> >>> use labels in places where names are actually used. If we make the kernel
> >>> know that label:X in ifreq is interface's label X and not interface's
> >>> name label:X, modifications to network tools should be minimal.
> >> What you're depending on here is the fact that all of the
> >> existing interface names are much shorter than IFNAMSIZ.
> >> That plus the user string being short. The current value
> >> of IFNAMSIZ is 16. So the above string...
> >> team-foo-vlan:tap0
> >> is already too long. So in addition to adding the label string
> >> structure, increasing IF_NAMESIZE (probably double it) is also
> >> required. That might bear some extra thinking about.
> > You're right, 16 is not enough. But with the rename approach, it's not
> > enough
> > either (plus, you probably want to keep short name for netstat and other
> > outputs, while the admin may want to use long name to describe what the
> > interface is).
> Well, if I can name the interface with a custom string without the
> need for the word label, then there is less pressure on the interface
> name length. But if there is a desire for longer interface names such
> as "new-project-vlan0", then change is required.
I think there is a need for longuer label, yes. With lots of interface,
16 characters won't be enough to give meaningfull label to all of them.
I looked at the vlan descriptions at work, more than half of them have
description (in the cisco world) longer than 16 chars.
> >> On top of that, you'll probably find various parsers will treat
> >> the above string as not being an interface name as colons are
> >> often used to separate parameters.
> > another separator can be used (label,team-foo-vlan, or label/team-foo-vlan)
> The name used for network interfaces should be limited to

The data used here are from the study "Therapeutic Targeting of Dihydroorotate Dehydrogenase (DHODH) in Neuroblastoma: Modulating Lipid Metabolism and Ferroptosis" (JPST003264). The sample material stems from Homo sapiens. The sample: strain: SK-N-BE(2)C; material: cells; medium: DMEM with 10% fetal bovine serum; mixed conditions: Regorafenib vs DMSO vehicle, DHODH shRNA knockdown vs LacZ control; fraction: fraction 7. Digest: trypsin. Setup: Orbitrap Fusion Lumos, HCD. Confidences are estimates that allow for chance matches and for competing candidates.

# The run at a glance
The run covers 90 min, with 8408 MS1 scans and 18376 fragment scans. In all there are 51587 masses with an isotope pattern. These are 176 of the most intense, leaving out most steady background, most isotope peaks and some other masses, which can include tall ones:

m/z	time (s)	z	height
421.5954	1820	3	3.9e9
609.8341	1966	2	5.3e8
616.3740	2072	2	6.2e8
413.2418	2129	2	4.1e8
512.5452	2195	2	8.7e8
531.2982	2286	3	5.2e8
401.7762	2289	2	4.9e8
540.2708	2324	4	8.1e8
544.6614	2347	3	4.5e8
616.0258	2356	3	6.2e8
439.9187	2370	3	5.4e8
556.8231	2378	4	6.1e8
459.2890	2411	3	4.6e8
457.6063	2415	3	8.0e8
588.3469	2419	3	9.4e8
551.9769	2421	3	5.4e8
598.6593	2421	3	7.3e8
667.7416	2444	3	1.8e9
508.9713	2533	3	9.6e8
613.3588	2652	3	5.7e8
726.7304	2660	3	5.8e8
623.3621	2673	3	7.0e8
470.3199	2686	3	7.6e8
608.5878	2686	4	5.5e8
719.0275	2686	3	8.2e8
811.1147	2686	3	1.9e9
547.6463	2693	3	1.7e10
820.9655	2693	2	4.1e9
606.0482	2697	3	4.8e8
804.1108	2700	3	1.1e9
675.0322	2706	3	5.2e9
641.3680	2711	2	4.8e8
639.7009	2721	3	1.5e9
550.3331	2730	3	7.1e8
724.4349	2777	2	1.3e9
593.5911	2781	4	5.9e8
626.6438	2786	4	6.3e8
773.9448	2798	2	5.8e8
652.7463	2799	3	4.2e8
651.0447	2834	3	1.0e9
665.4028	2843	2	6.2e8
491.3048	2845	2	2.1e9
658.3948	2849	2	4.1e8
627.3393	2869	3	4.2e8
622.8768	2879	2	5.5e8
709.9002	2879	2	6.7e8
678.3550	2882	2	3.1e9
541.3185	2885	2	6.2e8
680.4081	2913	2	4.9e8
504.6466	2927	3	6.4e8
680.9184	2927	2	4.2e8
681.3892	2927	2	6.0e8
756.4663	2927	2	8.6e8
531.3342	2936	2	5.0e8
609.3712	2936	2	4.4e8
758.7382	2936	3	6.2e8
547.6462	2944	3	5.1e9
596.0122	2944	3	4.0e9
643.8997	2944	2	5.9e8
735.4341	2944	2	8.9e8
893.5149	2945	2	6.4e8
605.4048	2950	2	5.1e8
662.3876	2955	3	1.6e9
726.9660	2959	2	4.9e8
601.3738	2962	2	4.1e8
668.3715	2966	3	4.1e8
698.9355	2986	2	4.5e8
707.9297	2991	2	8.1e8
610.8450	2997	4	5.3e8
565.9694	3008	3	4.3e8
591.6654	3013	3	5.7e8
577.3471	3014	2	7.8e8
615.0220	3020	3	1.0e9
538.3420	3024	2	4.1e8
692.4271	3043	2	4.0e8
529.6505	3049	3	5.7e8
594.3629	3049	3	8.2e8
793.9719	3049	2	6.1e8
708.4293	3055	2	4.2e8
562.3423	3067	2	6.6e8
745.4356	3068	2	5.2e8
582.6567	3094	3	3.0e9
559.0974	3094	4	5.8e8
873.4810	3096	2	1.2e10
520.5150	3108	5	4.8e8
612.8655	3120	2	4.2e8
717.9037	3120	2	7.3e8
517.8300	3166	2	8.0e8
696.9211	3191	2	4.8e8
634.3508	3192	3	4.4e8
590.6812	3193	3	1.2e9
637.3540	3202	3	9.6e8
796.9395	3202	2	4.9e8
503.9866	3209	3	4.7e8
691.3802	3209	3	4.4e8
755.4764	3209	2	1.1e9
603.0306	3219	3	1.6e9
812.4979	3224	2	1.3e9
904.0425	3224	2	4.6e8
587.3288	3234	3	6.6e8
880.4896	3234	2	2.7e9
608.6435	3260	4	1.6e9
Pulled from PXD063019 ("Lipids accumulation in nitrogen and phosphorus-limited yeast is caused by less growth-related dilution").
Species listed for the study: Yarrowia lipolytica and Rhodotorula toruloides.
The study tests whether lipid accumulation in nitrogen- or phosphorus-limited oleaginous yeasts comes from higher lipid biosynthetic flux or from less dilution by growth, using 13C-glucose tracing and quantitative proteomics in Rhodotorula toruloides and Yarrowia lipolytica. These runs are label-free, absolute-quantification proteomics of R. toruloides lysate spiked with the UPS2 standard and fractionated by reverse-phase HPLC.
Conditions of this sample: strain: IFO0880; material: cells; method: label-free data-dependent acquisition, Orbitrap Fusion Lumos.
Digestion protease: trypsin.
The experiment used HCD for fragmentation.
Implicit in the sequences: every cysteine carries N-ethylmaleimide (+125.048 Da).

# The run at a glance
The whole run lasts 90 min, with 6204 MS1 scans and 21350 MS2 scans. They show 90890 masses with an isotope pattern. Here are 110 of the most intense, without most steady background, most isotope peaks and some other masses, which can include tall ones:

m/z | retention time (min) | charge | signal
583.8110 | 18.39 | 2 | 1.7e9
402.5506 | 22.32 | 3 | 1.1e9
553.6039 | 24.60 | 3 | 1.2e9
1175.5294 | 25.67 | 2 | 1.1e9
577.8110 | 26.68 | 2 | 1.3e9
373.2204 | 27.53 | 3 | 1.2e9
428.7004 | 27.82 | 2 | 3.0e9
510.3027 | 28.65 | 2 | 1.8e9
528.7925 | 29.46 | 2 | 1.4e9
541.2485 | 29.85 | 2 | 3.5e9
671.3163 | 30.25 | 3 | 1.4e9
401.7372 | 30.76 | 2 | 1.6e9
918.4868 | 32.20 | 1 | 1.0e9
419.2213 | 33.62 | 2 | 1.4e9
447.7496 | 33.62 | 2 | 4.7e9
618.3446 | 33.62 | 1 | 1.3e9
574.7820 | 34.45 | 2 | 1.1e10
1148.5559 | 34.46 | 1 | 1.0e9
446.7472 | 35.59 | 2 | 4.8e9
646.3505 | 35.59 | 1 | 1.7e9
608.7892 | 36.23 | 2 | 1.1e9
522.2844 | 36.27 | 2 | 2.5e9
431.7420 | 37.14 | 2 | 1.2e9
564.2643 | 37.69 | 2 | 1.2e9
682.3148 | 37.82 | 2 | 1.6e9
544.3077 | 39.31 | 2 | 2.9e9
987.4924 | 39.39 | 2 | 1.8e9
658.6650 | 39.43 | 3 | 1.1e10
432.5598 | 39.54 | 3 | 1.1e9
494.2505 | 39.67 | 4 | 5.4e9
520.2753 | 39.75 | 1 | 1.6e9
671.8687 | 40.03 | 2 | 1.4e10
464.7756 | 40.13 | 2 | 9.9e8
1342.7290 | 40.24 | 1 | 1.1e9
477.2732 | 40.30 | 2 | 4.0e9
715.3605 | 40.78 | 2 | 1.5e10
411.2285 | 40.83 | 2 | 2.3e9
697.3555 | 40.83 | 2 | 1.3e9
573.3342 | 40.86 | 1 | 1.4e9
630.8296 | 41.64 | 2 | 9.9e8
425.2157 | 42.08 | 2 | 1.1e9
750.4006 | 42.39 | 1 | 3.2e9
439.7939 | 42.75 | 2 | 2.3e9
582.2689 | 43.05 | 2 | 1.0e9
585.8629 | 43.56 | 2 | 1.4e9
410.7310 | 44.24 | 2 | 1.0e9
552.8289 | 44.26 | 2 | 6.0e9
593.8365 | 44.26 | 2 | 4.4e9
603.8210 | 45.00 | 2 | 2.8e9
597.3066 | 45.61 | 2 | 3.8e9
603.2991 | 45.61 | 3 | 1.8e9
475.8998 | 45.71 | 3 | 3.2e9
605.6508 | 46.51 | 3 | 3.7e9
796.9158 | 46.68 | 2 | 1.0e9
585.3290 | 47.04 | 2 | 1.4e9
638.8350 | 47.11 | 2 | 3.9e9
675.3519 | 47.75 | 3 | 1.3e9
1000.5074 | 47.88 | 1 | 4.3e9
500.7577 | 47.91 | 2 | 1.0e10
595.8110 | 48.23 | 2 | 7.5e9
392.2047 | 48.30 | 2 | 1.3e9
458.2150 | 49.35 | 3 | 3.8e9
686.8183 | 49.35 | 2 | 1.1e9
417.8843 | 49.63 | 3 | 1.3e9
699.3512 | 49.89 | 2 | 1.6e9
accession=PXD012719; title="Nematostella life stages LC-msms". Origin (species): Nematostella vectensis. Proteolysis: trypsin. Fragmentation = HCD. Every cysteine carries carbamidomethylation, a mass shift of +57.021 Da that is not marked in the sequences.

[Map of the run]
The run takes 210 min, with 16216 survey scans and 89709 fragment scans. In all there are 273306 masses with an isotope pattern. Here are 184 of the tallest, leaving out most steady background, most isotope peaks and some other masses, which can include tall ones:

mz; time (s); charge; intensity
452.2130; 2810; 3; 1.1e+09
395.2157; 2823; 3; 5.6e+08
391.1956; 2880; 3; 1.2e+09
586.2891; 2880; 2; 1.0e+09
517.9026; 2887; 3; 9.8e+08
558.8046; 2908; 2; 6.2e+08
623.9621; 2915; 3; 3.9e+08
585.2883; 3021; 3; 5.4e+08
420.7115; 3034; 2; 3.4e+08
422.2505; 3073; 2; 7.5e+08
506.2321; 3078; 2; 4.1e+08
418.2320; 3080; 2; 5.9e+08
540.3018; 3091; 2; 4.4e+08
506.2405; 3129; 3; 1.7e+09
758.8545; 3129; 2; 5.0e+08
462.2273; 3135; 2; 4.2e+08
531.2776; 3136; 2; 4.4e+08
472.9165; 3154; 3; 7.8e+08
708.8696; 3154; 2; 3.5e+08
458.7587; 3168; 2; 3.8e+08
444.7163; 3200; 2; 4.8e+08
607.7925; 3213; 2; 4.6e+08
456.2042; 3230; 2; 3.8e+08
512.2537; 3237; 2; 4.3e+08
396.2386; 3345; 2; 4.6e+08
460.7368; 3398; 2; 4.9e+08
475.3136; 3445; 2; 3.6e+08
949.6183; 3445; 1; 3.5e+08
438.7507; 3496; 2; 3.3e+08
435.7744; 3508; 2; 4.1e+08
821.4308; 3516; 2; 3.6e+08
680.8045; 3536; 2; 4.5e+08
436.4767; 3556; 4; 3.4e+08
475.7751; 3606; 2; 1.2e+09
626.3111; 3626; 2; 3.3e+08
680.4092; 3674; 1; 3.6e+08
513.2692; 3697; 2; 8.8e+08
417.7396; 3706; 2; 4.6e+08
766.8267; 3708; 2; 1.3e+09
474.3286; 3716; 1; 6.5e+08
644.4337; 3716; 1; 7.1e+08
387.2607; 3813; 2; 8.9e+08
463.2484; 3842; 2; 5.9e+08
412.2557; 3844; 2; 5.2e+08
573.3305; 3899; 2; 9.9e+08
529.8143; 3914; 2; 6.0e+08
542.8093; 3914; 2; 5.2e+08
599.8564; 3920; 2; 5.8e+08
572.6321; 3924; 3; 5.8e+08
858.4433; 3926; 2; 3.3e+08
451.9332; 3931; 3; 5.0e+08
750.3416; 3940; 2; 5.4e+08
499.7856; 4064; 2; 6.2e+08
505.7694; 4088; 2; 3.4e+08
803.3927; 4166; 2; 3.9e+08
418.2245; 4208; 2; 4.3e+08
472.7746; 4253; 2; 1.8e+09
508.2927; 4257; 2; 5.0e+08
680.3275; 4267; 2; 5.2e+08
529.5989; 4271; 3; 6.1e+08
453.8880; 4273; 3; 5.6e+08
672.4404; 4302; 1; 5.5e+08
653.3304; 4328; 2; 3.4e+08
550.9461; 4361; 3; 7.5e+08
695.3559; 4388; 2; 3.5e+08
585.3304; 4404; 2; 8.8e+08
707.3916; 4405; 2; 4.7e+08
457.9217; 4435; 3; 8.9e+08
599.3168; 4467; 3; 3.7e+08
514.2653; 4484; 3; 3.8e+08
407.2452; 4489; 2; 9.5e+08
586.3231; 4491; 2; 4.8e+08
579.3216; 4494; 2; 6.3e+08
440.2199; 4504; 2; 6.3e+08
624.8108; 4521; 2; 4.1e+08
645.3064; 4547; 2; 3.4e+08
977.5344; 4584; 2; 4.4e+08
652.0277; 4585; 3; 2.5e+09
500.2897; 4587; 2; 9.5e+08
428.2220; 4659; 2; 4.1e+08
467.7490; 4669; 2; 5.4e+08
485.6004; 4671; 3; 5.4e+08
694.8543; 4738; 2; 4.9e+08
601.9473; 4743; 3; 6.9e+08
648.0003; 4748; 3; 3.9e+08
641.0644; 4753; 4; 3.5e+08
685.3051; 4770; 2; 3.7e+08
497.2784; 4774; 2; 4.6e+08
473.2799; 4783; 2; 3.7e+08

> [a-z], [A-Z], [0-9] and maybe "-" and/or "_".
Why ? I can understand that some chars are troubesome in scripts,
but not all of them are.
> > I think you're mixing both here. In my proposal we can refer to an
> > interface (reusing you example) as:
> > tap0
> > (this is the name) or
> > label:team-foo-vlan
> I'm afraid that the alphabet that you want to use for network
> interface names (when including the label prefix) is going to
> be incompatible with what programs expect/allow.
This has to be explored I guess
> >> What this really points toward is we need to support being able
> >> to rename "tap0" to "team-foo-vlan0" and for there to be some
> >> way to identify what "team-foo-vlan0" is (for those that care.)
> >> The means for doing that might also enable more information to
> >> be displayed about things like "wm0" and "lo0" than are typically
> >> easily available today.
> > Yes, that may work too. But I fear some people will want to use a string
> > that is persistant (at last until the system is rebooted) to refer
> > to interface, not something that can be changed ...
> Well there should be nothing to force people to use meaningful names.
> My perspective on this is that if NetBSD is going to support virtual
> network stacks then it is likely those stacks will need to have their
> own "lo0", even if it would normally be "lo1". When I approach it from
> that perspective, NetBSD will need to support the name in the interface
> list for the virtual network stack being different from the "physical"
> network interface name. The more general solution for that problem
> would seem to me to solve the problem you're trying to address with
> a label.
For this is looks like you want unique interface name in a name domain,
but not accross domains. It looks like a different problem and I'm not
sure how your "more general solution" would fix this
Manuel Bouyer <bouyer%antioche.eu.org@localhost>
NetBSD: 26 ans d'experience feront toujours la difference